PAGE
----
Supplementing with Probiotics Reduces Risk of Sore Throats in Physically Active Adults


How often do we hear stories of people getting sore throats or ‘the cold’ leading into or following a major sporting goal or event. Research has shown that most adults get 2-3 of these a year and the older we get, the more of them we get. There is no doubt that the physical and emotional stress lowers the functioning of the immune system leading into the event. It also doesn’t help to be exposed to 100’s or 1000’s of people during and after racing – another time our immune system is compromised! Here is some new Aussie research suggesting that taking probiotics can help reduce upper respiratory tract infection (URTI) in physically active adults.

The Research

The World Health Organisation (WHO) defines probiotics as live micro-organisms which, when administered in adequate amounts, confer a health benefit on the host. Probiotic foods include dairy foods including yoghurt, cheese, and acidophilus milk (eg Yakult) as well as non-dairy foods such as olives, gherkins, sauerkraut and probiotic drinks and supplements that are increasing in popularity. The researchers from a number of research institutions including Griffith University in Queensland and the Australian Institute of Sport conducted a randomised double-blind placebo-controlled trial (this means well-controlled study!). 465 male and female adults aged between 18 and 60 years who exercise a minimum of three times a week for 30 minutes for 3 months took part. They were assigned to one of three groups:

  1. Bifidobacterium animalis subsp. lactis group
  2. Lactobacillus acidophilus NCFM and Bifidobacterium animalis subsp. lactis group
  3. Placebo group

Patterns of illness were determined via a web-based questionnaire. Signs and symptoms of URTI included a scratchy or sore throat, sneezing, and a stuffy or runny nose. URTI was diagnosed when two or more of these symptoms were recorded for three or more consecutive days.  The researchers also monitored gut upsets such as diarrhoea, constipation, tummy rumbles, nausea and abdominal pain but did not get enough people experiencing these to do an analysis on gut upsets.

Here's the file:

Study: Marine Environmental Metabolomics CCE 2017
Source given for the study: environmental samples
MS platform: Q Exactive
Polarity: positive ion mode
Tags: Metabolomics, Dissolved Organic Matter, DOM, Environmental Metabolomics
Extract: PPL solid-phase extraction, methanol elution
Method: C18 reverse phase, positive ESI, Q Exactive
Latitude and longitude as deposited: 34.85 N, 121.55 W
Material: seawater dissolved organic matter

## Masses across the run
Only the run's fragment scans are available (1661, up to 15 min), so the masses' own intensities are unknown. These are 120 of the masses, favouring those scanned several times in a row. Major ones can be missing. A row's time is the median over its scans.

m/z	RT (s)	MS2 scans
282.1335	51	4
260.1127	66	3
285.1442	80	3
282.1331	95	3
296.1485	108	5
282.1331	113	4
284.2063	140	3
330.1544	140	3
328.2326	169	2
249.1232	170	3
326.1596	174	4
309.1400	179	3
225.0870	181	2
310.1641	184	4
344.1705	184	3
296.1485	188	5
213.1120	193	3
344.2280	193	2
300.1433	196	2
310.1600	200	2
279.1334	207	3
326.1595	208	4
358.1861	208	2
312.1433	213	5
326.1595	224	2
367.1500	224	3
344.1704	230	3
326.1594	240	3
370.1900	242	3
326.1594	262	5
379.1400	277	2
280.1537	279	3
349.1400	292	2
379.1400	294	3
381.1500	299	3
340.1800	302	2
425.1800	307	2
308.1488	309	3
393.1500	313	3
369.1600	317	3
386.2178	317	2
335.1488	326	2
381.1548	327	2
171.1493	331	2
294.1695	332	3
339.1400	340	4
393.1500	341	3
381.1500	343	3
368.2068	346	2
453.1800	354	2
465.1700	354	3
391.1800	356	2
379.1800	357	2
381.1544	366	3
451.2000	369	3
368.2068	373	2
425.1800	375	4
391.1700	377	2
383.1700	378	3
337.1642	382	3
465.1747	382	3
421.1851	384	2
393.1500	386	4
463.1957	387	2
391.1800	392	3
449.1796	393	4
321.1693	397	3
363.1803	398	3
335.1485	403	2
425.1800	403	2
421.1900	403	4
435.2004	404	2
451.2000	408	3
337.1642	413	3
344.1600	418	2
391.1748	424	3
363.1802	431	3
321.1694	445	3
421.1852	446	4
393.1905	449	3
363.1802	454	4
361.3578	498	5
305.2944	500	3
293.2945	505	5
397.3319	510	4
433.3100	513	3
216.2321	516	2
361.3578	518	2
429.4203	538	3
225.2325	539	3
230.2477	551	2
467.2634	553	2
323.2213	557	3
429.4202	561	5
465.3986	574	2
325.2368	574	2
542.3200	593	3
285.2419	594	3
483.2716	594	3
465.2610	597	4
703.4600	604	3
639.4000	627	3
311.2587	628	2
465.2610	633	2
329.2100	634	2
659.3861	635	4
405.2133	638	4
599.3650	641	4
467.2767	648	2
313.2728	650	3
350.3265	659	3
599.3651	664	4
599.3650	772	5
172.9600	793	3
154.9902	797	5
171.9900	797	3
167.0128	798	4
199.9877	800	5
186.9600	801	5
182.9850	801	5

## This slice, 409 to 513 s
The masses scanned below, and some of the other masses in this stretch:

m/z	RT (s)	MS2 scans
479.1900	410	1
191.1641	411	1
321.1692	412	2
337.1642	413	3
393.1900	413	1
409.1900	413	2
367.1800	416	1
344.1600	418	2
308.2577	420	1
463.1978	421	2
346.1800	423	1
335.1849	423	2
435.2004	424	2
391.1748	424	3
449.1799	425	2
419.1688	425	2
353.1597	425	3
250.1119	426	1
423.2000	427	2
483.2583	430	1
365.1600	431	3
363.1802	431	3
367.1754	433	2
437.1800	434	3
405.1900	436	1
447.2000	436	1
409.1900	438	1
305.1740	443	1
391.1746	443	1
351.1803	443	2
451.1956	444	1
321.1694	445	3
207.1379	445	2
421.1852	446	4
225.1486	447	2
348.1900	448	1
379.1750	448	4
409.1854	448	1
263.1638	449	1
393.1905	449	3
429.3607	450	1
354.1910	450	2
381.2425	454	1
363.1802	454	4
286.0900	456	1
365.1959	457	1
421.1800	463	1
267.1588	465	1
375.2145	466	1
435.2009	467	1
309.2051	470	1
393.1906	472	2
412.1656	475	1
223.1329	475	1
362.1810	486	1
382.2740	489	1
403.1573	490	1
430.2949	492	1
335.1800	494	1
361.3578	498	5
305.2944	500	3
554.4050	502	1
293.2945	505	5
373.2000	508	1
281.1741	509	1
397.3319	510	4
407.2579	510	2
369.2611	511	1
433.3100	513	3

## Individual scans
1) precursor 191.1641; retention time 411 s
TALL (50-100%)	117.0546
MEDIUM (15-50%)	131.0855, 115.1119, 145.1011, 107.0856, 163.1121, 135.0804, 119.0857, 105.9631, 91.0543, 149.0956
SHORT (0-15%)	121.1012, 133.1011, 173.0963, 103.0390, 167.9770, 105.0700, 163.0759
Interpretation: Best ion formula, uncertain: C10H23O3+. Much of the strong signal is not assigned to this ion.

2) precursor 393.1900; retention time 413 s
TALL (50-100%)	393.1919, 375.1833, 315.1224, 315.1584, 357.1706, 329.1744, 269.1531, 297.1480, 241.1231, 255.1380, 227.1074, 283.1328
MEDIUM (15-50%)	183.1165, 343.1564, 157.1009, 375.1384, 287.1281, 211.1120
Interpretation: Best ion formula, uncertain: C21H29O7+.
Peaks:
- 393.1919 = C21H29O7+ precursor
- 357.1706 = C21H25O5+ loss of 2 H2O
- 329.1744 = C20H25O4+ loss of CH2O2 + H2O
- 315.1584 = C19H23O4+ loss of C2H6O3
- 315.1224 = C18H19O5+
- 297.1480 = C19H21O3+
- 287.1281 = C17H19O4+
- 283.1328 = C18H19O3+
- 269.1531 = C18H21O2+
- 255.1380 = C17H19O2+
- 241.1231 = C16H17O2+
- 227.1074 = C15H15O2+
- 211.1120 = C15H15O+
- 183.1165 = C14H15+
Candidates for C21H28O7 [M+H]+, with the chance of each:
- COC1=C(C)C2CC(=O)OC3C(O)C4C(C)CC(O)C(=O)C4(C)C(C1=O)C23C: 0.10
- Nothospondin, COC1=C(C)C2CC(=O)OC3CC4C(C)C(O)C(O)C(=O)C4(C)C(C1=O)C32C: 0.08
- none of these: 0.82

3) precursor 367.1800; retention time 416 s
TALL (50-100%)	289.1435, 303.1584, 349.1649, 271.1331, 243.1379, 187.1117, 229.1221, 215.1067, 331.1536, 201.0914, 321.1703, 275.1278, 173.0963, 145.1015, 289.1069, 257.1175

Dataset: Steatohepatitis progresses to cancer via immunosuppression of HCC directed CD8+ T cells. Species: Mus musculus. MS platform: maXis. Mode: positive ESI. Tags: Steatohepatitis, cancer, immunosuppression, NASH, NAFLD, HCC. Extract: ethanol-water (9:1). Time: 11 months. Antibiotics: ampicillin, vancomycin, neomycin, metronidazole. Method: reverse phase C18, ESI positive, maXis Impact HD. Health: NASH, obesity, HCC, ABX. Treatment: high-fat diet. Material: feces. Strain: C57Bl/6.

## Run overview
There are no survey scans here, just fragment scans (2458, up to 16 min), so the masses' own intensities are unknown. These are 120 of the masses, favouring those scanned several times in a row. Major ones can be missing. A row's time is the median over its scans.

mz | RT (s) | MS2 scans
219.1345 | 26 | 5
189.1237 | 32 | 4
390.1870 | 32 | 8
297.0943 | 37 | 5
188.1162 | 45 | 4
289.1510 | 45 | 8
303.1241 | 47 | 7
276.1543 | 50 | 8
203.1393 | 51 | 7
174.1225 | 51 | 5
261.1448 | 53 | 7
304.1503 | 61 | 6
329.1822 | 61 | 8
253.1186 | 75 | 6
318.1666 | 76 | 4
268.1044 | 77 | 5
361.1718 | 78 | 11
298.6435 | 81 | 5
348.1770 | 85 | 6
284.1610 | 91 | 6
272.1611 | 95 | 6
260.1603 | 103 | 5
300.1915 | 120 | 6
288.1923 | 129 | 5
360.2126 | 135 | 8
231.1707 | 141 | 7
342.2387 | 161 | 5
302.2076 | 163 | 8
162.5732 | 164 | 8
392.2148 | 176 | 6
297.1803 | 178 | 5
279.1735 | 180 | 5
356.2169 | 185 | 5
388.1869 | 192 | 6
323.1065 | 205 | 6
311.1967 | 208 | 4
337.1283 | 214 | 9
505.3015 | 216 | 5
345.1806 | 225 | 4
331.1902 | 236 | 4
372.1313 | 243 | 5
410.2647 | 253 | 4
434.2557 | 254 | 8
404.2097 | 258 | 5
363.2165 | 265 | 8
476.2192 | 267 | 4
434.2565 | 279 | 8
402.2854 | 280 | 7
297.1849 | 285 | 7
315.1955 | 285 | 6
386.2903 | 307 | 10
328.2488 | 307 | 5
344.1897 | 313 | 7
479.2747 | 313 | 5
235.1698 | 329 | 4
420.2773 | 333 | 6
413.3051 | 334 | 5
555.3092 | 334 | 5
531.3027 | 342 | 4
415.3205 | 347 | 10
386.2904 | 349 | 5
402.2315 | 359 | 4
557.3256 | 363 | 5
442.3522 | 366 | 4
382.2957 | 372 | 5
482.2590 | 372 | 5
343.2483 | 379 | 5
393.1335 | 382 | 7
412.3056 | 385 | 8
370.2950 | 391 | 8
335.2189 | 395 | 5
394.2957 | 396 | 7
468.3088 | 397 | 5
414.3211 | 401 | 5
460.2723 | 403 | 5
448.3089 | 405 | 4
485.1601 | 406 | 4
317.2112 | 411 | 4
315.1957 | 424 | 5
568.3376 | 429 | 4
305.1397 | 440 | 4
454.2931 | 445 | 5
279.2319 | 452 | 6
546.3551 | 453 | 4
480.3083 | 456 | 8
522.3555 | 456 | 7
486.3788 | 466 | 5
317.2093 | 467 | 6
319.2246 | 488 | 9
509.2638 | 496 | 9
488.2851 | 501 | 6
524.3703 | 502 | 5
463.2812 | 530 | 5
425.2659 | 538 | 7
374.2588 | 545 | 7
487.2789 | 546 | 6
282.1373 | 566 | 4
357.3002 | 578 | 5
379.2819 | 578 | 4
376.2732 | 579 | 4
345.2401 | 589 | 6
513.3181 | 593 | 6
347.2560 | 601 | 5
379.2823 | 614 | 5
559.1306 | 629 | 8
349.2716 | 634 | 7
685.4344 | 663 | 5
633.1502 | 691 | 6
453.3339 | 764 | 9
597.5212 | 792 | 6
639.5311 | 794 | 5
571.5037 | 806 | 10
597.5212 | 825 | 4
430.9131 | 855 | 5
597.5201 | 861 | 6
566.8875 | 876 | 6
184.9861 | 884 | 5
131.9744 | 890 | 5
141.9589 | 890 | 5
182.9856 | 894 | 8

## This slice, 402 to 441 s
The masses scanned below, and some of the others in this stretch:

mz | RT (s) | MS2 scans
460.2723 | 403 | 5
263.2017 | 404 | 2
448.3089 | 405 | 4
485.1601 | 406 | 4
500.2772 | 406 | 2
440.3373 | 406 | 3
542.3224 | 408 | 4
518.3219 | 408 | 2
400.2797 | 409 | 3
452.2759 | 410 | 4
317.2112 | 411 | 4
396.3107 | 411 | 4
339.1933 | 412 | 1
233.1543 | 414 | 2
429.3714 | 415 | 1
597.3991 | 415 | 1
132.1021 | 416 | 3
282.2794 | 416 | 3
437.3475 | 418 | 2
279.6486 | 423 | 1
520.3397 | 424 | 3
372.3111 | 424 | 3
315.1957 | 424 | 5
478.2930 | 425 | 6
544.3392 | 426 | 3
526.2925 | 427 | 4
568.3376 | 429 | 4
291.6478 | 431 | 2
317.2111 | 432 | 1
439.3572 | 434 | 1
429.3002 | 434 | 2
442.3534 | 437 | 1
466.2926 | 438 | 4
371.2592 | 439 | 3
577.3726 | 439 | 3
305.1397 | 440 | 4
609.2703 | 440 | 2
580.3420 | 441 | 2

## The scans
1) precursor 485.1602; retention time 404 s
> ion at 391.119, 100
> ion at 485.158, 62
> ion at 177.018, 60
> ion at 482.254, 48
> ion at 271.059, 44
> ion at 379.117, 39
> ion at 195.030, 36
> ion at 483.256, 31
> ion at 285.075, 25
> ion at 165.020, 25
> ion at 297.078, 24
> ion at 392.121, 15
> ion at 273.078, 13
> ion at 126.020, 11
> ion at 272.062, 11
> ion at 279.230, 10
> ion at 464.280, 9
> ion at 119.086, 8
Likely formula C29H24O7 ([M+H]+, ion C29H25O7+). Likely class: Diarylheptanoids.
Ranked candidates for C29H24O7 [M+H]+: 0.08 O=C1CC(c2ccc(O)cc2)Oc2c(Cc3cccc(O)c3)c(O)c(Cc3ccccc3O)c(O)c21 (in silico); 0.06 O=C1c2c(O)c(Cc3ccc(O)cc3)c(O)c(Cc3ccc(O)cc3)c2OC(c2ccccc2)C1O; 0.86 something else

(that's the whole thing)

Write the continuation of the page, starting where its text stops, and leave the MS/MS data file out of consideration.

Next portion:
The Results

The risk of an URTI episode was significantly reduced by 27% in the Bifidobacterium animalis subsp. lactis group. While it wasn’t statistically significant, the combined probiotic of Lactobacillus acidophilus NCFM and Bifidobacterium animalis subsp. lactis did reduce the risk of URTI too. Importantly in this study, those taking both probiotics also delayed getting URTIs compared to the placebo group by about 3 weeks.

The So What?

While I don’t advocate or push products through my website, I do like to ‘bridge the gap’ between science and masters sport. In Australia the two probiotics listed above are available as a product called Inner Health Plus. The study reported here showed that risk of an URTI episode was significantly reduced by about 25% by taking probiotics.  Interestingly, taking vitamin C, something most of us are aware of to fight colds, only reduces the risk of getting a common cold by about 3%. Those taking the probiotics in this study also delayed getting URTIs compared to the placebo group. Be aware that probiotics take about 10-14 days to colonise the gut so if you plan to use them leading into an event, travel, or the winter months, plan ahead. For plenty of great ideas on how to stay healthy and well as an athlete over 30 years of age, chapter 14 (Staying healthy and illness-free) of my book The Masters Athlete has heaps of great scientifically-proven tips to stay healthy while training hard and often.

Source: West, N. and others (2013) Probiotic supplementation for respiratory and gastrointestinal illness symptoms in healthy physically active individuals.  Clinical Nutrition (published ahead of print).